• I admire you for sharing your truth and experience and look forward to participating in the conversations. I believe it’s never too late to learn whether a new stitch or a different perspective. Thank you.

  • Knitting is what brings us together. But what is knitting without conversation? For me, that is the opportunity and power of MDK! Let’s do it! I look forward to hearing your voice. And others as well….

    • I agree with all of the positive comments above! I always enjoy your posts Dana, here and on IG, written with sensitivity and encouragement, whether about knitting or discrimination against POC that our society continues to perpetuate. I read and learn from your writing regularly. Thank you.

  • Change is good, and we clearly need it. I love your fearlessness. Thank you for all the inspiration, guidance and joy you provide. Whatever direction your changes take, we will follow.

  • I’m a big fan of your writing and this column, Dana – definitely open to change. Thank you for sharing with us!

  • Don’t stop teaching us Dana. You are amazing and I want to hear all you have to say. Roar on beautiful lady!

  • Thand you for teaching us, Dana. Please keep doing that – and in a way that YOU want to. We’re here eager to learn.

  • Dana, write about whatever interests you. Your light will always shine through.

    As for fear, knitting is my hobby. If it caused me to be afraid, I would find a different hobby.

  • Absolutely. Bring your whole self and share it with us.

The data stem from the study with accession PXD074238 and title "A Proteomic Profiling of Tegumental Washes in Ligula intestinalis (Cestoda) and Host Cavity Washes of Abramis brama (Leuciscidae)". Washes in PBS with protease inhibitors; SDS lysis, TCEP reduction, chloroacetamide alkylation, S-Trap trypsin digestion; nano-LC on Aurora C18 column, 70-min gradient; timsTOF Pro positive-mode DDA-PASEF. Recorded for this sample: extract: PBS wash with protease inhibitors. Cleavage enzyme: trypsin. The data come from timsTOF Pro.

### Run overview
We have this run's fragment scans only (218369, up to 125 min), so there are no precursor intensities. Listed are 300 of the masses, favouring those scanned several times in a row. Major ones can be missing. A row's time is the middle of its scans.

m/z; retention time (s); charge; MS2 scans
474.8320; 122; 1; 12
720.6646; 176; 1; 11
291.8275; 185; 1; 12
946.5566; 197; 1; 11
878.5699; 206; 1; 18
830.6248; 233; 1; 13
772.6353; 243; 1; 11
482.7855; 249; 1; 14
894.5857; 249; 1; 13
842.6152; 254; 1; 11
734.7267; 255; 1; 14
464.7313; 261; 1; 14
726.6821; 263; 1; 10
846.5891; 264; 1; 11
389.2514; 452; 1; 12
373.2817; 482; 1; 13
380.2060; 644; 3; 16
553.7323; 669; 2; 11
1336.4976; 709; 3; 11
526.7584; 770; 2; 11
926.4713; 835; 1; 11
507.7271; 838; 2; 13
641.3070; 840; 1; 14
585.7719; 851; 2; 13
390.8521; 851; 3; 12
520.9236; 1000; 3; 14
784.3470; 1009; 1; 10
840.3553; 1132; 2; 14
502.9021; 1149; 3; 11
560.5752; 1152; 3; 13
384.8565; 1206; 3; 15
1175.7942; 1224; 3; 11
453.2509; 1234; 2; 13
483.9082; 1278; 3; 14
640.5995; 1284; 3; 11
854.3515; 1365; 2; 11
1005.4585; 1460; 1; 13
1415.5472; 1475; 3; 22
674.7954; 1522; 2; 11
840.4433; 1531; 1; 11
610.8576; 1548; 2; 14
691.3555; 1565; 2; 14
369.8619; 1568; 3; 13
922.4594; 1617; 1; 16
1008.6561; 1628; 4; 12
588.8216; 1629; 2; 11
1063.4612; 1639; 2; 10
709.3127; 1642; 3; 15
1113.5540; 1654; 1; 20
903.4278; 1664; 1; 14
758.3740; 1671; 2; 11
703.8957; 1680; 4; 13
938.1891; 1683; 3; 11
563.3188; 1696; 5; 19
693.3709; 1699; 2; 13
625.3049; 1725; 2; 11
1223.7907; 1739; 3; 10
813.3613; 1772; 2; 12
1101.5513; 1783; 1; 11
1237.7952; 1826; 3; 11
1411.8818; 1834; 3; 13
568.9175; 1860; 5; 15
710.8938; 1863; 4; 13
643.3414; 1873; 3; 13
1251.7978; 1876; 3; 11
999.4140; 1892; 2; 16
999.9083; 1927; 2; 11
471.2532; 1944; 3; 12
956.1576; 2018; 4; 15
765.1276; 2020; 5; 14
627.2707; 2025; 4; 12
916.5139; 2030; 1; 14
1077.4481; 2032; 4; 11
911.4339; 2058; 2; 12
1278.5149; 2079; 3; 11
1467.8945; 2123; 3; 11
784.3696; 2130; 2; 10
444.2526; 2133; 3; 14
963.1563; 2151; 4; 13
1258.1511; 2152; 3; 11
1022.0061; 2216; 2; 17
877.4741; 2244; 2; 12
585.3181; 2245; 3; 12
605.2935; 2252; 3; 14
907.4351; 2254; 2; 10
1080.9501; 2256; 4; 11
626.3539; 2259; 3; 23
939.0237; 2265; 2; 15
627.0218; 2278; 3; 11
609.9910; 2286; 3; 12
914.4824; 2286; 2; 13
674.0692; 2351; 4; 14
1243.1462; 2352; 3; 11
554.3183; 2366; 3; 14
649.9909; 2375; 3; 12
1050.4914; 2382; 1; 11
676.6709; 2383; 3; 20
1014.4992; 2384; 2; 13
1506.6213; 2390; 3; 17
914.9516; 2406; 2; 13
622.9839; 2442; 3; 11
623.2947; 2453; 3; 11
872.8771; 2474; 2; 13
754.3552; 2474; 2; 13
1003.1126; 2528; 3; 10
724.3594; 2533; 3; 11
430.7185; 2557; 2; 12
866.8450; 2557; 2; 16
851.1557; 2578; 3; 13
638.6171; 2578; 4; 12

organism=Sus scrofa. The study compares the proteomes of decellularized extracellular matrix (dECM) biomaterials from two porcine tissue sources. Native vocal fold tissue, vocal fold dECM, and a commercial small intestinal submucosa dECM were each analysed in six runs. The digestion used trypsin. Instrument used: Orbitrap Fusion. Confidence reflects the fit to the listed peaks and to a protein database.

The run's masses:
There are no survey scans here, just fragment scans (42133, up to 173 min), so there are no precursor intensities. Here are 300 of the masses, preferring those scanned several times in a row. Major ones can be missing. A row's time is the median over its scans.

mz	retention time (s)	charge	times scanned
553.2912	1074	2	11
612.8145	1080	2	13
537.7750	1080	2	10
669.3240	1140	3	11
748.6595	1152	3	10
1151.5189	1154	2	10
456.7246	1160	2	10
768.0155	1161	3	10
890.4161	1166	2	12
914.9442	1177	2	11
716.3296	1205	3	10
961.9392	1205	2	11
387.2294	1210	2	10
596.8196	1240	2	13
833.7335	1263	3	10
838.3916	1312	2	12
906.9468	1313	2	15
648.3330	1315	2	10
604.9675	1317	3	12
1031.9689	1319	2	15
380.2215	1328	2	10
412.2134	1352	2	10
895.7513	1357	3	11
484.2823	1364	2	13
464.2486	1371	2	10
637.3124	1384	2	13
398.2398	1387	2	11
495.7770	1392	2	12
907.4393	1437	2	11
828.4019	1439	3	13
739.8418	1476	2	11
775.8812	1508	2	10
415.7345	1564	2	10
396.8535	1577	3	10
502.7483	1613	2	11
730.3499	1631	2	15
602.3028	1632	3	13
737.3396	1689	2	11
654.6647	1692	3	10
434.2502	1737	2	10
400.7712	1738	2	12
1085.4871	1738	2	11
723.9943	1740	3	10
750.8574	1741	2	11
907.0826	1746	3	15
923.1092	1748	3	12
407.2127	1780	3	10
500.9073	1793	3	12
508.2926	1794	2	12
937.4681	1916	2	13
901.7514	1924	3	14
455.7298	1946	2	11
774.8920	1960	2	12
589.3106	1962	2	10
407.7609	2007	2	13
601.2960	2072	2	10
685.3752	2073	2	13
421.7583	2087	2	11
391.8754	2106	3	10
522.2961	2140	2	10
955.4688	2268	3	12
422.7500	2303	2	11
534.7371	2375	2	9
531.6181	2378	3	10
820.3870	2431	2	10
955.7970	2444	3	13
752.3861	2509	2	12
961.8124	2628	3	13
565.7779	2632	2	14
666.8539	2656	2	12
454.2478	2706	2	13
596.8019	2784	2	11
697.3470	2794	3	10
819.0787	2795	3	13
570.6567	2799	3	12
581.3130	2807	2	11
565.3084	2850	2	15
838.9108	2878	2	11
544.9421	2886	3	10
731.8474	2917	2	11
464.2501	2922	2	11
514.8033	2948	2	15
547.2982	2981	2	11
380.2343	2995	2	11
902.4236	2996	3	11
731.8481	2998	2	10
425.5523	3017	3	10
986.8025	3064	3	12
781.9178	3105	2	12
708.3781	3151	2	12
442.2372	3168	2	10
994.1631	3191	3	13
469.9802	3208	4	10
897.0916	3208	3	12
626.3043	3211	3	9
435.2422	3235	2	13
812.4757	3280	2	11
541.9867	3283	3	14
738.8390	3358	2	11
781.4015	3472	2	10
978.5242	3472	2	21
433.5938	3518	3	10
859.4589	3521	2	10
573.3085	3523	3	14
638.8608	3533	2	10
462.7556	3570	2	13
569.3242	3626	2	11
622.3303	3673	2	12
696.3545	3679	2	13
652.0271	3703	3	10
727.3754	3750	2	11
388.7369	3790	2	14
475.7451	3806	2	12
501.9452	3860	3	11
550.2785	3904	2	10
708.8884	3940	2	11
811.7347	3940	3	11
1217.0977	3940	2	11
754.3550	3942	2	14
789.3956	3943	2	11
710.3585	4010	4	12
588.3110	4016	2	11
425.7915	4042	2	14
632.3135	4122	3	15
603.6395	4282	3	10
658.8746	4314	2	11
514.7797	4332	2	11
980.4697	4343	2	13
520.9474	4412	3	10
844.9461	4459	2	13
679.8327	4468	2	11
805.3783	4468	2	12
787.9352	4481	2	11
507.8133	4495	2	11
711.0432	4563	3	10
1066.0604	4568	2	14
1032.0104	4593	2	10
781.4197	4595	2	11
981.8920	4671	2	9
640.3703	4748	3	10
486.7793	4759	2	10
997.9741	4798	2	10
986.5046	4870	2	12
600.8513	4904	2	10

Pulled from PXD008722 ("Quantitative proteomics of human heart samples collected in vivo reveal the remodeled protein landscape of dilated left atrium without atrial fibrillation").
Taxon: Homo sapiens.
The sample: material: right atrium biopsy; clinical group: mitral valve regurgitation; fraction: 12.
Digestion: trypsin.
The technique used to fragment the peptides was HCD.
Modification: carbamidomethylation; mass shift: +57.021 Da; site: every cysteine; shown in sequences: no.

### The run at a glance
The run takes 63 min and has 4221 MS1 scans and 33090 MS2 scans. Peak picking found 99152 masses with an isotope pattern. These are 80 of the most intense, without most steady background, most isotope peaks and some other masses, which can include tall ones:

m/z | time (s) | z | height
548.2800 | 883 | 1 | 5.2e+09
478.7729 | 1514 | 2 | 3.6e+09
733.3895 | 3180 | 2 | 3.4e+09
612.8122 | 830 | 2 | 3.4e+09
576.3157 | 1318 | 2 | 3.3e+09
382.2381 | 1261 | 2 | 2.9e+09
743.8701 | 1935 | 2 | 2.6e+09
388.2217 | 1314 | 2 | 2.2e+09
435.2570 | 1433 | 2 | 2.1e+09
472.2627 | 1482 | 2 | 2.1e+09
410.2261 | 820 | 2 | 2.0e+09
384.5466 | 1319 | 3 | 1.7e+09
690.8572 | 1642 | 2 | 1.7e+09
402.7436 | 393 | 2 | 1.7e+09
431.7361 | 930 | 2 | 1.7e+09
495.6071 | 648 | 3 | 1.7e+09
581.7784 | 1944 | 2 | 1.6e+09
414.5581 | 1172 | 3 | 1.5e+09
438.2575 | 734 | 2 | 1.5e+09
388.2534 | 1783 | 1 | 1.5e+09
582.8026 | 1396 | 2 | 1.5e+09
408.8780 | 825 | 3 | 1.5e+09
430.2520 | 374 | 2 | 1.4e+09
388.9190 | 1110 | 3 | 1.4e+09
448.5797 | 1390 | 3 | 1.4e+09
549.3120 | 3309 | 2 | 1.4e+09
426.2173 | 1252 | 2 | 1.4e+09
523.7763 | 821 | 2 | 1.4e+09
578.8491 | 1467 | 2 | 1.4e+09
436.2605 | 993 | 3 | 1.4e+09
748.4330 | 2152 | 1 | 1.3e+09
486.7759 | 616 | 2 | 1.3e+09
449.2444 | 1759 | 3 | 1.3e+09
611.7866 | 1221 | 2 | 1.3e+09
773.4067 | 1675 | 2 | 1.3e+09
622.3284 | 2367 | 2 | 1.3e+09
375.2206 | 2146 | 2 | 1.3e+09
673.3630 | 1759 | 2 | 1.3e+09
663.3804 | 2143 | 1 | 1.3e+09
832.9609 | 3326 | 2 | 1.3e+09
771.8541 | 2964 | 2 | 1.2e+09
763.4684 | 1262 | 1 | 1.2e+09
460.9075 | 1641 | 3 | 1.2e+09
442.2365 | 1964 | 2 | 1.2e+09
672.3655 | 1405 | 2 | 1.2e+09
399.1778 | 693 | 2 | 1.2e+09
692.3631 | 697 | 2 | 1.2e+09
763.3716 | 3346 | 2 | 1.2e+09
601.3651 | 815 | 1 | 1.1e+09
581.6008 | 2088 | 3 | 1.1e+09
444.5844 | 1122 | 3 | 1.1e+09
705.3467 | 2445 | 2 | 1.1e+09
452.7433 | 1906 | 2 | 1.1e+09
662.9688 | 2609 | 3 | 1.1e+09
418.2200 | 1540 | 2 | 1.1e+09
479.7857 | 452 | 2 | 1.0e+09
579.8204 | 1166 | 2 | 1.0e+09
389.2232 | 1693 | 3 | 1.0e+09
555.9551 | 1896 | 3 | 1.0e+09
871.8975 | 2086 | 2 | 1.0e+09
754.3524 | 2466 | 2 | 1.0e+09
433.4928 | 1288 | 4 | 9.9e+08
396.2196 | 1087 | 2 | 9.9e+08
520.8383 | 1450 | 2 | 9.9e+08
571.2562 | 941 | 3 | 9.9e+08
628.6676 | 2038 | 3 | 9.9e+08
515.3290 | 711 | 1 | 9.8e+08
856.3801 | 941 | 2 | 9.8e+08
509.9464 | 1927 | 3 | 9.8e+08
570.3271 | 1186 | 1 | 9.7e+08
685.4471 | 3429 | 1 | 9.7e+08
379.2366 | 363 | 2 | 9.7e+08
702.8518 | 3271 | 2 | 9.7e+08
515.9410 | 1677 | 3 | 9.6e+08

• I’ve always enjoyed reading your column and hearing about your life. My professional life abruptly changed (I retired earlier than planned) and I miss interaction with other people. I can’t wait to read what you have to say.

  • Dana, thank you for being willing to share your thoughts and your heart. Three cheers for teachers!

  • I’ve been thinking about you, Dana. Change is movement, and without that movement, we are stuck in place. Teach me more.

  • Thank you, Dana! Ready to listen, learn…and short row (?)!!! ❤️

  • So excited to combine my love of knitting with my determination to journey into anti-racism work. I am eager to hear your voice and embrace this change!

  • I appreciate that you are taking the time to challenge all of us. Knitting is never just about knitting — we all have different reasons for taking up knitting, and we all bring our own experiences and perspectives. Thank you for so generously sharing of yourself, in such an honest and open way.

  • I see you Dana. With love and best wishes from the UK

  • I look forward to new directions, and I agree that discussions of what is happening in our world and knitting is not only possible but preferable.

  • As blocking makes our knits bloom, let conversation make our perspectives bloom! Bring it!

  • I’m here for it, 100%. Also, I think you should get a major raise from MDK for all this work you’re doing.

    • Agreed on both counts!!

  • Bring it! As I said to my family, when the marketing professor tells you your brand has an issue, time to sit up and listen. I’m eager to hear more. (and also more Jellybean pics)

  • All I can say is I love this.

  • I’m excited to see where you go with all of this, Dana. Your voice is so clear and important. And yeah, I’m really scared of brioche stitch!

  • Thank you Dana – great column – I especially like this statement – “I point out the inequality in things that I think are obvious, but I have learned that to many they are not obvious. Not because of any malicious intent, but because inequality has been the normal for so long.” Please point out these inequalities so that I can become more aware and so that I can change and so that I can model a better example for future generations.

    • Hi Kathie, it’s great that you’re willing to learn and we are so lucky that Dana is sharing her time and experience with us. Please make sure that you’re also spending some time finding and absorbing resources for yourself so that the burden of education doesn’t fall entirely on the people who are already under enough pressure from a system that doesn’t work.